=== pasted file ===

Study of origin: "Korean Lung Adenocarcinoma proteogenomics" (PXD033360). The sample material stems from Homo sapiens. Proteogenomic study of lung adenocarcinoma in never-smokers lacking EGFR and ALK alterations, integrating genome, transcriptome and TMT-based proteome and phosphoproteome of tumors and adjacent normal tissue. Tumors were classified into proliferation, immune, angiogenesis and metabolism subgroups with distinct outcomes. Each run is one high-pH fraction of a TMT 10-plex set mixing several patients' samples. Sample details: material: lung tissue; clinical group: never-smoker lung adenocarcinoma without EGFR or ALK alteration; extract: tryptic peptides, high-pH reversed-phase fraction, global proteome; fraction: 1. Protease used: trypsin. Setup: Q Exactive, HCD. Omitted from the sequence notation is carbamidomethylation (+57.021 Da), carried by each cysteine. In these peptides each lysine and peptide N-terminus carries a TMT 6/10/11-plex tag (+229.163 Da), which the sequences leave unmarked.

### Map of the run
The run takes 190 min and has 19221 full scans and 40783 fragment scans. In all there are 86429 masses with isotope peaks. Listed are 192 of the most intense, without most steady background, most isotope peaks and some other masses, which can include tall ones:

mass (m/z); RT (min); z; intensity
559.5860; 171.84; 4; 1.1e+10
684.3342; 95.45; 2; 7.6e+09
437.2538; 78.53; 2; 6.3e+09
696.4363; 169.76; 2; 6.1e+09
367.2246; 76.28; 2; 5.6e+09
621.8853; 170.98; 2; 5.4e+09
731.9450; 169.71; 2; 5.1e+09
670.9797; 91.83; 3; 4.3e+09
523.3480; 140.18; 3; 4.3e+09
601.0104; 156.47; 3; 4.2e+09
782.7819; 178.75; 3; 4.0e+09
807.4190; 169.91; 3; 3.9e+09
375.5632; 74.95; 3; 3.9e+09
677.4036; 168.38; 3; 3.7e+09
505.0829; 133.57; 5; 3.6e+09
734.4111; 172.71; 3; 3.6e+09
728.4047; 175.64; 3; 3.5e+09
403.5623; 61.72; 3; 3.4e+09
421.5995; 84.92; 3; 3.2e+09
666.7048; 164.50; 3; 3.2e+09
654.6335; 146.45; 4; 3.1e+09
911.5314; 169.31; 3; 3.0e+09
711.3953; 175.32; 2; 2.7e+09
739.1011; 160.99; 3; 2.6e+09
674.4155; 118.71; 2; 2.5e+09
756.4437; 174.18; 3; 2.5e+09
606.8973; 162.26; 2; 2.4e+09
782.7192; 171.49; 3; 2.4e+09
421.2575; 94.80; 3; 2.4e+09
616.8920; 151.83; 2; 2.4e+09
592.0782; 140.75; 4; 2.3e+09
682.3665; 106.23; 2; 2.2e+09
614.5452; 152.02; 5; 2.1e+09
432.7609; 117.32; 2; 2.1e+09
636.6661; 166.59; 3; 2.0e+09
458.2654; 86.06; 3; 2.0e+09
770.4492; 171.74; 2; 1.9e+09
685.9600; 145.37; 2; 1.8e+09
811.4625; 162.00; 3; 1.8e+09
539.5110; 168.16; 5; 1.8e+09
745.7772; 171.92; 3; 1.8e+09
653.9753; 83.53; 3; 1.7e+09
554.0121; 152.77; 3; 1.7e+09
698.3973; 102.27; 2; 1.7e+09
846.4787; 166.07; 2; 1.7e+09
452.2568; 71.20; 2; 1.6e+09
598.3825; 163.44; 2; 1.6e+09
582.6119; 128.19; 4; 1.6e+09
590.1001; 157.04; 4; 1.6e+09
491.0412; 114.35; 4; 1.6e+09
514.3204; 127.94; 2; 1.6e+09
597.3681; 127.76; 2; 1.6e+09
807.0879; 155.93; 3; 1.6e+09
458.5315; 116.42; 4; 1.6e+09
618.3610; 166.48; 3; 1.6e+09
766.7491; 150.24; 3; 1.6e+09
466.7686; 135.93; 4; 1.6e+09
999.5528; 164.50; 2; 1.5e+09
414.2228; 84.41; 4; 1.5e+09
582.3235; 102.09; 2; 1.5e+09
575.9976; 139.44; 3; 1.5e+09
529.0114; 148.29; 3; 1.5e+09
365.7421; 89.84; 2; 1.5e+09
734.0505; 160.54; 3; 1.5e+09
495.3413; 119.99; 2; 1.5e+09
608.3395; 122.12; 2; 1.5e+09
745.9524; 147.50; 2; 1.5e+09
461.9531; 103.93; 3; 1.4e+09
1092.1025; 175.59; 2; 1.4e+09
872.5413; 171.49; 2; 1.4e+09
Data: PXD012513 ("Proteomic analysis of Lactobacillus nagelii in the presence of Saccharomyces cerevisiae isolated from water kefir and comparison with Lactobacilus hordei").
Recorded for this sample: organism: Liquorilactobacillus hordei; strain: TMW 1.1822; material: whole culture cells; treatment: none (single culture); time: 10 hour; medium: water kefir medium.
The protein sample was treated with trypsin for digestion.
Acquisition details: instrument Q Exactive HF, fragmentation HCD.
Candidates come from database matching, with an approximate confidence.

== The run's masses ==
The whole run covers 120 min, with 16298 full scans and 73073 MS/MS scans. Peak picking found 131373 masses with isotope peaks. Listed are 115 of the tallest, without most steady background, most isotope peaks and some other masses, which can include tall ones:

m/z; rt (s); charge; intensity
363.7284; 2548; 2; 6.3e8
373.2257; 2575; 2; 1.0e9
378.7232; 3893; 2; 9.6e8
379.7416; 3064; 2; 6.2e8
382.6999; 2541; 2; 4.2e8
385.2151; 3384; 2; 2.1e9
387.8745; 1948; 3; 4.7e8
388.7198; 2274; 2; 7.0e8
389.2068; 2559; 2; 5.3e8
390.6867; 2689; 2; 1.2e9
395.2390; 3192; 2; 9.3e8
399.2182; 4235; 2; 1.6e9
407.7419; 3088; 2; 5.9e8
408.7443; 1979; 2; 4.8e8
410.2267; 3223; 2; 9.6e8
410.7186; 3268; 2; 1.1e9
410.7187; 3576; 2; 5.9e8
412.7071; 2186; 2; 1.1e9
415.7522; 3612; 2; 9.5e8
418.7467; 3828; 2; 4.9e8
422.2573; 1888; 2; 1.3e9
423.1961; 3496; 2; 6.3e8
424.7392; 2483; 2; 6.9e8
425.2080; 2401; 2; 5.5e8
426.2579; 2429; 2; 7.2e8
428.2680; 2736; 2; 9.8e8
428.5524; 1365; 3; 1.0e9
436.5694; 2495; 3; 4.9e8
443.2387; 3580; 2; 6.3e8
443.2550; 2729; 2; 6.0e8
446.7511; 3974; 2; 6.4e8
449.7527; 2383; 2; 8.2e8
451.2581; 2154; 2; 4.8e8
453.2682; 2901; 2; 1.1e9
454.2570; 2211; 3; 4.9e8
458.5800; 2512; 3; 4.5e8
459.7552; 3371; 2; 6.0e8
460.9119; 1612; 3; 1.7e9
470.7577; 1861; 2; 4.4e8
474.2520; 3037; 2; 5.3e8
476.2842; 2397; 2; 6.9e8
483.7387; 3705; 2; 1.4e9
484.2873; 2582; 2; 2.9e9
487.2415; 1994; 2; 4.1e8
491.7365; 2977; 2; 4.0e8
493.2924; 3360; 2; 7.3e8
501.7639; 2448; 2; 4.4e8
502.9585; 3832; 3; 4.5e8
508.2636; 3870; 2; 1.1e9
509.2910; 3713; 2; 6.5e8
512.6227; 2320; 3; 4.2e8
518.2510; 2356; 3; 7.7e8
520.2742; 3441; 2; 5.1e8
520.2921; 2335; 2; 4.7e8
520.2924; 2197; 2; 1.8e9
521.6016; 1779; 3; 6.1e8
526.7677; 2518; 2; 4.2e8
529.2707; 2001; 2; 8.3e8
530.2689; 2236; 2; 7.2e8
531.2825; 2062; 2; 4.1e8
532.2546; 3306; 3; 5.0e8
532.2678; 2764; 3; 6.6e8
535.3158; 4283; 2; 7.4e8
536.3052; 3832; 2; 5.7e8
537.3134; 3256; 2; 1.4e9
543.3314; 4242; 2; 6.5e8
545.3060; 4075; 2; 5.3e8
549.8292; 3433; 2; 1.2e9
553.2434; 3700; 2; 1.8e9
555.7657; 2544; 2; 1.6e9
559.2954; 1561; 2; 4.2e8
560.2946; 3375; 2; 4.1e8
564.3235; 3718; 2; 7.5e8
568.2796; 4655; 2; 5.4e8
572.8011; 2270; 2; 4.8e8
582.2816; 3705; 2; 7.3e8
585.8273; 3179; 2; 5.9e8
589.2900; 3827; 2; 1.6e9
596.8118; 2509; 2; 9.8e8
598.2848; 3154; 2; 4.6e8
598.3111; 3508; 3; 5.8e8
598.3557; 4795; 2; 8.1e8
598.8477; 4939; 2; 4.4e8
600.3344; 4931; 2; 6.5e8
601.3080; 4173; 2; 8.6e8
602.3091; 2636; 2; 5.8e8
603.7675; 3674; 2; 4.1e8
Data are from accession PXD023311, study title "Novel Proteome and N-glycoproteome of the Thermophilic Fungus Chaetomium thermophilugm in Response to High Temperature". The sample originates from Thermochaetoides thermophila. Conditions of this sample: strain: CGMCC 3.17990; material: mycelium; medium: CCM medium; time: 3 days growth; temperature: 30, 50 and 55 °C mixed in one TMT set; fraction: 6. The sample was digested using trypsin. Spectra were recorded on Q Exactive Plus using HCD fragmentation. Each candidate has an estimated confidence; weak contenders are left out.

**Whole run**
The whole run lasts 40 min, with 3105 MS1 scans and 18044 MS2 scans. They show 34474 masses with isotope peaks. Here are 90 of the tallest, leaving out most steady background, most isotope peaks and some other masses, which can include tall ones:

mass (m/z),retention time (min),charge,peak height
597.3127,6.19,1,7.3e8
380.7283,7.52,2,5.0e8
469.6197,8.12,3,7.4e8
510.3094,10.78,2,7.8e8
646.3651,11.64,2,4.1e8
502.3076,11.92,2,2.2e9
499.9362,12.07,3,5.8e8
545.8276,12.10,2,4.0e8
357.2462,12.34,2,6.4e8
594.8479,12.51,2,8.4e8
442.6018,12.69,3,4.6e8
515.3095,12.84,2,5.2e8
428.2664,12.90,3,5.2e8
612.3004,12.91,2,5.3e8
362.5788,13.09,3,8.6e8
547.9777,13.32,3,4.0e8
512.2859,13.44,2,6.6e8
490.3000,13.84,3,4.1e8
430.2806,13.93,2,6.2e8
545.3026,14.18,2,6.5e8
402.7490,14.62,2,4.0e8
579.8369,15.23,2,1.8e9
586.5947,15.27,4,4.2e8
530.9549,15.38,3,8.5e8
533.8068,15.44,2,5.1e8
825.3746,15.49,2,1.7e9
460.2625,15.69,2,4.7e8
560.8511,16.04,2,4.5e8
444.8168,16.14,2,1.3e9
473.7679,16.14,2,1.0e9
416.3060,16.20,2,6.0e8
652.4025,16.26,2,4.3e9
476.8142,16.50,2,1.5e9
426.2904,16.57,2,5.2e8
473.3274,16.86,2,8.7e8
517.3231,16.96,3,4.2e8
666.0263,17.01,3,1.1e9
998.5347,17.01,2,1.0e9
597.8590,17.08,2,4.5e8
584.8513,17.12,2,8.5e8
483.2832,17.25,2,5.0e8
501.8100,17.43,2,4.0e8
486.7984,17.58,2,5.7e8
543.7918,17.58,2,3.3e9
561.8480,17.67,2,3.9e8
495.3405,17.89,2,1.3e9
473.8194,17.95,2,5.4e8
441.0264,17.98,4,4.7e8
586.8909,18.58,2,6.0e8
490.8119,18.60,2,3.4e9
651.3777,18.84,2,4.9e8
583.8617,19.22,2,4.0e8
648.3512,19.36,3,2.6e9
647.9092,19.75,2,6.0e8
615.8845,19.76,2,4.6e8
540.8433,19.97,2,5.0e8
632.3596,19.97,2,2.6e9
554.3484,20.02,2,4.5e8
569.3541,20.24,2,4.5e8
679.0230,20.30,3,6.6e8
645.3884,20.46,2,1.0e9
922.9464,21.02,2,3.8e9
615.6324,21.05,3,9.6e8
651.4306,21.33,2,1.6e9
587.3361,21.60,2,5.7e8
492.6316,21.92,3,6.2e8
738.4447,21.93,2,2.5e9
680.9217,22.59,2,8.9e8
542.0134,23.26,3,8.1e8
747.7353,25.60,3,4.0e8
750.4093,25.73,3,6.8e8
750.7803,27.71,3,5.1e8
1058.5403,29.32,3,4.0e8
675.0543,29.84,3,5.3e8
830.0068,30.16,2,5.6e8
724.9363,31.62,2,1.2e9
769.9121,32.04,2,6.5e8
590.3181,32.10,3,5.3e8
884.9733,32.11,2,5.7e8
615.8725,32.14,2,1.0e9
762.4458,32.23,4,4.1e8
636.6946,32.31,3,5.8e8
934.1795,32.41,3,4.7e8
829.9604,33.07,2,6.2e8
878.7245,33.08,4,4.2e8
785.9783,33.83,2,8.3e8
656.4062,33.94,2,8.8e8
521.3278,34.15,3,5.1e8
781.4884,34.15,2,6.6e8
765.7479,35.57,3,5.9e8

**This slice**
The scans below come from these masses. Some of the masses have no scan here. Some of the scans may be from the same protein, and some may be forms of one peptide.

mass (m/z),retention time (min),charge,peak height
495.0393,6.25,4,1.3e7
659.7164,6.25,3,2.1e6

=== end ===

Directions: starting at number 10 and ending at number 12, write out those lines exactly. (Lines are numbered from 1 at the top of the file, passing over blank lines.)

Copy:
621.8853; 170.98; 2; 5.4e+09
731.9450; 169.71; 2; 5.1e+09
670.9797; 91.83; 3; 4.3e+09